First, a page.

CNO fusion neutrinos from the sun observed for the first time

CNO fusion neutrinos from the sun observed for the first time
The Borexino detector. Credit: Borexino

A team of researchers working on the Borexino project has announced that they have observed carbon/nitrogen/oxygen (CNO) fusion neutrinos from the sun for the first time. Co-spokesman for the group, Gioacchino Ranucci, a physicist at the University of Milan, announced the observation at this year's virtual Neutrino 2020 conference.

The Borexino solar-neutrino project is an experiment being conducted underground at Gran Sasso National Laboratories in Italy—it has been in operation since 2007. Its mission is to observe neutrinos that are emitted from the sun via two kinds of fusion reactions. The laboratory is located beneath a kilometer of rock to filter noise. Inside, it houses a huge balloon made of nylon and filled with 278 tonnes of liquid hydrocarbons surrounded by water in a tank. The temperature inside the tank is kept constant by heat exchangers and a blanket cover. Photon sensors line the tank. Neutrinos can be observed when they collide with electrons inside the balloon, creating a tiny flash. The researchers determine the characteristics of the flashes, information that can be used to isolate their source.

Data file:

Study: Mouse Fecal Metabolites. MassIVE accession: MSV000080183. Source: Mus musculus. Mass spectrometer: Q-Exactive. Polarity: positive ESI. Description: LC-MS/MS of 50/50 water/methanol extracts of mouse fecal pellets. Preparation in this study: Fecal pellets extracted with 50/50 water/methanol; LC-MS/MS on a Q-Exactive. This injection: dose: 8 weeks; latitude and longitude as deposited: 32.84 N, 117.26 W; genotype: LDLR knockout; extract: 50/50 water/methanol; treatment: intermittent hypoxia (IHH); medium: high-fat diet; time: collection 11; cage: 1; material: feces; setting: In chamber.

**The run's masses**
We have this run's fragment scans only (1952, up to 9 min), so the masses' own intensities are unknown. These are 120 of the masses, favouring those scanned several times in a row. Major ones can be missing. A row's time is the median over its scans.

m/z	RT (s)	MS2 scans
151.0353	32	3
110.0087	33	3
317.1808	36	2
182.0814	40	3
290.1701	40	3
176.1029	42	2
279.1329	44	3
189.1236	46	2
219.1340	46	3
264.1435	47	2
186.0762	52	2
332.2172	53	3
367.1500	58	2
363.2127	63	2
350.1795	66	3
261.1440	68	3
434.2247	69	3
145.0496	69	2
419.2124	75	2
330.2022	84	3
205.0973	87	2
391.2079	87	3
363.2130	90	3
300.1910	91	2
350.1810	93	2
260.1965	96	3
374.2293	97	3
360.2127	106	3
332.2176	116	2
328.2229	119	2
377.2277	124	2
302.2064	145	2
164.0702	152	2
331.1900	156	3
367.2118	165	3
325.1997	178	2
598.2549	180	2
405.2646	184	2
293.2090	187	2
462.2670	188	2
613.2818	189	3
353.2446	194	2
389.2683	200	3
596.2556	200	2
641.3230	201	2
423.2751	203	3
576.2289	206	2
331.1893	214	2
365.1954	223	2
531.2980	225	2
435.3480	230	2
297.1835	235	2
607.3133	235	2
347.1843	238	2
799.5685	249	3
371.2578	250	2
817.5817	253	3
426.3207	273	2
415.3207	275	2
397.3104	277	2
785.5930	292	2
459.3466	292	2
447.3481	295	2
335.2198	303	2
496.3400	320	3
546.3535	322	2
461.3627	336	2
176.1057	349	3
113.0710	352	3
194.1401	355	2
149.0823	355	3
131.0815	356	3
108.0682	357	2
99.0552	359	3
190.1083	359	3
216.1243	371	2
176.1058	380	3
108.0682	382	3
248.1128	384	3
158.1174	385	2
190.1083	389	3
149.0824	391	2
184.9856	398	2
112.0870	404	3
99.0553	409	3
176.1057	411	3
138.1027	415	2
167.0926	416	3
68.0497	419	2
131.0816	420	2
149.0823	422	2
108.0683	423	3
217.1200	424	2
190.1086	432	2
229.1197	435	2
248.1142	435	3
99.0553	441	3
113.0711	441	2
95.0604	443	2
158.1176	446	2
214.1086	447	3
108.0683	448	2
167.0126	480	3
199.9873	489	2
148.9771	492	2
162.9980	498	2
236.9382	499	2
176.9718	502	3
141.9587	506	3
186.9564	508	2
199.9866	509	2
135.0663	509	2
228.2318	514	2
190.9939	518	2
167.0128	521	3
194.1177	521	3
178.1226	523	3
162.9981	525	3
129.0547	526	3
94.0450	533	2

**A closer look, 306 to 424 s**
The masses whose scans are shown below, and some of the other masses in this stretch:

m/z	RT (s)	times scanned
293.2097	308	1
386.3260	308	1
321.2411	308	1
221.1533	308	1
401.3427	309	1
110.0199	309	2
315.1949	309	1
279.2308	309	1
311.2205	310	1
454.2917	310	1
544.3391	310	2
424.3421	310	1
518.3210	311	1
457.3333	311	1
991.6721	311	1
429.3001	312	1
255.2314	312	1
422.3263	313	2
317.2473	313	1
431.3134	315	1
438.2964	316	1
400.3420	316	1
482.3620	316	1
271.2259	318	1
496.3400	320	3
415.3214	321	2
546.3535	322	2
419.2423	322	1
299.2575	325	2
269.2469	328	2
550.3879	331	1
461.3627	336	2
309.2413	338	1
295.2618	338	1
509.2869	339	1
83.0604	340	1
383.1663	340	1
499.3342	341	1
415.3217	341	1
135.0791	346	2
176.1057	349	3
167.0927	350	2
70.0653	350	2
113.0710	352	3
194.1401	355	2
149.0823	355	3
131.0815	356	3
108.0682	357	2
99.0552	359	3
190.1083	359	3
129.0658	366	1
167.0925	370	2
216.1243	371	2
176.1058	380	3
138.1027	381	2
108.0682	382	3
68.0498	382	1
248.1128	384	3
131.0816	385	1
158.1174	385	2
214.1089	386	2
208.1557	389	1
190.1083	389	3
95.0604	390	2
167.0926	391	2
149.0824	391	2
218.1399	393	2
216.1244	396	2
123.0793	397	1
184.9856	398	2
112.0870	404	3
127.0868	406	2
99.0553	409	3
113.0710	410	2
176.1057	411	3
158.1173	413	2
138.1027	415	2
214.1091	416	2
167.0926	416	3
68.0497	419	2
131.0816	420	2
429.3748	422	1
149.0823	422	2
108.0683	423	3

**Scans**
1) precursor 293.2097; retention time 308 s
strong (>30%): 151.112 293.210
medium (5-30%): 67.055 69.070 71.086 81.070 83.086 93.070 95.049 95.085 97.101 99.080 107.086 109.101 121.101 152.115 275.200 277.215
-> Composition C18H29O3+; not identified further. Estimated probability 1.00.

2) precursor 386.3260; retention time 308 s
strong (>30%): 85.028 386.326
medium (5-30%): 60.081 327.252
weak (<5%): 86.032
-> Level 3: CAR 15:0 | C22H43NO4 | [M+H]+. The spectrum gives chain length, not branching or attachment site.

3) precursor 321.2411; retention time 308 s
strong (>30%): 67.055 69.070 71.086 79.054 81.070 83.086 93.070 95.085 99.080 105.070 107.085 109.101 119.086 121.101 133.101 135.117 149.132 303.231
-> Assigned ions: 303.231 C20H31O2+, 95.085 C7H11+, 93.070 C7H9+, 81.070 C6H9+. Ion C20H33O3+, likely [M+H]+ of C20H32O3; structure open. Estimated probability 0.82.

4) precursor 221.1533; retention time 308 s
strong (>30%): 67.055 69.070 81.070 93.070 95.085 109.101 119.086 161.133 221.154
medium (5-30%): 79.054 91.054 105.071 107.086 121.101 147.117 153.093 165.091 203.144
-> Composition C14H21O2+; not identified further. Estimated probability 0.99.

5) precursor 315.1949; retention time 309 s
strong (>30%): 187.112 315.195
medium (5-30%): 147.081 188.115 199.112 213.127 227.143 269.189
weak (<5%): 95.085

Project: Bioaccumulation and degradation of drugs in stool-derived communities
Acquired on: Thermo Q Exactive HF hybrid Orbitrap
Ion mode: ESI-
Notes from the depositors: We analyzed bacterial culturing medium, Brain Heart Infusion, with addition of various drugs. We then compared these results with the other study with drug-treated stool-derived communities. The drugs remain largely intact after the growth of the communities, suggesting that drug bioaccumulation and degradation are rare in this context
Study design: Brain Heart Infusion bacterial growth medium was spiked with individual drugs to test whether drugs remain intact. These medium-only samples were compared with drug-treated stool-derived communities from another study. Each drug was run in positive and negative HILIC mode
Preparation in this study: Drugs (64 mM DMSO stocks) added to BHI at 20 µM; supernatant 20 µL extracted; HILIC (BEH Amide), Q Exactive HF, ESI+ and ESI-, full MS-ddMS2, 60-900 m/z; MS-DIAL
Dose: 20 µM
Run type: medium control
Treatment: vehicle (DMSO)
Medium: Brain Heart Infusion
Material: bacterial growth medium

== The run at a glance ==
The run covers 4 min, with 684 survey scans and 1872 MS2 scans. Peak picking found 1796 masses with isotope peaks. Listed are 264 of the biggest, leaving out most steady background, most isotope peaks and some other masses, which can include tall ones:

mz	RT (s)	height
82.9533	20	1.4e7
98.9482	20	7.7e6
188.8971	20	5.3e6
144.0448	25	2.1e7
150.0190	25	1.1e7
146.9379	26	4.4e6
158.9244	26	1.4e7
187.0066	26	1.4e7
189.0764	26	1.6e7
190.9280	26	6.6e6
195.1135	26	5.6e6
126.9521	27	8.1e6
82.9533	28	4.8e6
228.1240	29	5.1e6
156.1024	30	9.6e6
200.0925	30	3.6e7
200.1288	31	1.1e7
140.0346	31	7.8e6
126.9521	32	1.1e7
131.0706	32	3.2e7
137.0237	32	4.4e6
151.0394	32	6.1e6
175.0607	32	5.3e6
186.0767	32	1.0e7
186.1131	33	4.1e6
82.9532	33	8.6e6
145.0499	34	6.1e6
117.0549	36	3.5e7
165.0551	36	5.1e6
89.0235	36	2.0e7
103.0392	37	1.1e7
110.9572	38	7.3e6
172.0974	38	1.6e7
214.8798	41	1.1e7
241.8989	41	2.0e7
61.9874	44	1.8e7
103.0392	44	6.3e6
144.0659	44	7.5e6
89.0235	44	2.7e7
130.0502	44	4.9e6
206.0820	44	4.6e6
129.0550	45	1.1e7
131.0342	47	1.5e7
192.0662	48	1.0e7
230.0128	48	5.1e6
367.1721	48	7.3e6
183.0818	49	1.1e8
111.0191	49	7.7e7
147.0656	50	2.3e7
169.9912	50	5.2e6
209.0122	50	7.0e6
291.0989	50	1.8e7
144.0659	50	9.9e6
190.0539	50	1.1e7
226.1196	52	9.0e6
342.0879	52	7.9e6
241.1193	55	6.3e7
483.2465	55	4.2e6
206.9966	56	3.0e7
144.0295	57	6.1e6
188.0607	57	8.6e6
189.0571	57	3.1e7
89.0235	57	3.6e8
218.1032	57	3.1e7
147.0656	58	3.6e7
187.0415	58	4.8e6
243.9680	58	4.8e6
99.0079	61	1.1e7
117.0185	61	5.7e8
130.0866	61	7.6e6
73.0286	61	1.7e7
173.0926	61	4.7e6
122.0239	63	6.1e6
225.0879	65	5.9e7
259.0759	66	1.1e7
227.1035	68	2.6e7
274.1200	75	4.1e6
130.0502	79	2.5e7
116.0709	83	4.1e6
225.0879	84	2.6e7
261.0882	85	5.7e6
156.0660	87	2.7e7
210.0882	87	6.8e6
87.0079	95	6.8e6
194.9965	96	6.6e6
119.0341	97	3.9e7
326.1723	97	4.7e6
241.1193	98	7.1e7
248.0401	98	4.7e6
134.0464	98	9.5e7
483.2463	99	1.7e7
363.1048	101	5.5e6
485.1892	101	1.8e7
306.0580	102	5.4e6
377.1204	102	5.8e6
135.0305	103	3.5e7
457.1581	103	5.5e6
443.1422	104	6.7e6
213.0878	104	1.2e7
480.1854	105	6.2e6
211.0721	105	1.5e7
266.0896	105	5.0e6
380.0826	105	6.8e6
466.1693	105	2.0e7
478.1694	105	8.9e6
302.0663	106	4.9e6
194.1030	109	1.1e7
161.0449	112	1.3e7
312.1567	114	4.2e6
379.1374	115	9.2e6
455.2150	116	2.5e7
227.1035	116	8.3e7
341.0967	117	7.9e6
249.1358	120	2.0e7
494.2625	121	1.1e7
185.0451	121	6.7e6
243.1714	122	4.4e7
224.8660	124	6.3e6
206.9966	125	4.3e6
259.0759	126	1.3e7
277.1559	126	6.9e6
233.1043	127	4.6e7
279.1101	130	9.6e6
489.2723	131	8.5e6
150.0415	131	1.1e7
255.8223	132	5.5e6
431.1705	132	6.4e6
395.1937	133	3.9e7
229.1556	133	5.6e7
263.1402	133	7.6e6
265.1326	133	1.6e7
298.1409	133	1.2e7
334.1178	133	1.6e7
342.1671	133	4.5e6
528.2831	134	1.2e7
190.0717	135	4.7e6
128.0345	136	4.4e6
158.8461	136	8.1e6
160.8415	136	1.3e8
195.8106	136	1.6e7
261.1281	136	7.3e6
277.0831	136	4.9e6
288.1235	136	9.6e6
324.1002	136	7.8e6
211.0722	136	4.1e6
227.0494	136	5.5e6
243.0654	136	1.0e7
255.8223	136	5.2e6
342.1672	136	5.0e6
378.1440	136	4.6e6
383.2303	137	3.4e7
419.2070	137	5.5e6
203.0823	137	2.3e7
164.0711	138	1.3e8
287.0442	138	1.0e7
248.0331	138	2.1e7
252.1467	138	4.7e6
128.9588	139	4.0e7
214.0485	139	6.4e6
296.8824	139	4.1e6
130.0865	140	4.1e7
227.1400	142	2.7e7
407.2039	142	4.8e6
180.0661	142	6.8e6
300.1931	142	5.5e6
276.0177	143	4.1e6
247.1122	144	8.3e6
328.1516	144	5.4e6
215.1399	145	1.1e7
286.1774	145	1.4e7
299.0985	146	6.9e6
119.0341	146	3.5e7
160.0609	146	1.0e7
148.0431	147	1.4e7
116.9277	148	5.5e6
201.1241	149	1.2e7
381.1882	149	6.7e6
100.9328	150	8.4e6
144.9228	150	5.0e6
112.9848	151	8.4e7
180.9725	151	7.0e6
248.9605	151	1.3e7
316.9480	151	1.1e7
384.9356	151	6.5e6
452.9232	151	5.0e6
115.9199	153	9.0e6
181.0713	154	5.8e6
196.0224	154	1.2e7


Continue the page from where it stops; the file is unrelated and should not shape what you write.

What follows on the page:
Researchers on the project observed neutrinos from a type of fusion reaction called a proton-proton chain back in 2012—they are believed to represent 99 percent of the energy released from the sun. Spotting neutrinos produced during CNO reactions has presented more of a challenge because there are far fewer of them. In both cases, hydrogen is fused into helium. The elements that are part of the reaction are referred to as chains because they allow such reactions to proceed. In his presentation, Ranucci, claimed that the team had "…unraveled the two processes powering the sun."

Scientists have pointed out over the years that studying from the sun could ultimately lead to a better understanding of its mechanics—one specific goal is to find out how much of the sun is made up of elements that are heavier than helium and hydrogen.

The neutrino observations have not yet been peer-reviewed; thus, the finding has not yet been deemed official.

More information: First detection of solar neutrinos from the CNO cycle with Borexino (PDF) (Video)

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Citation: CNO fusion neutrinos from the sun observed for the first time (2020, June 25) retrieved 14 April 2024 from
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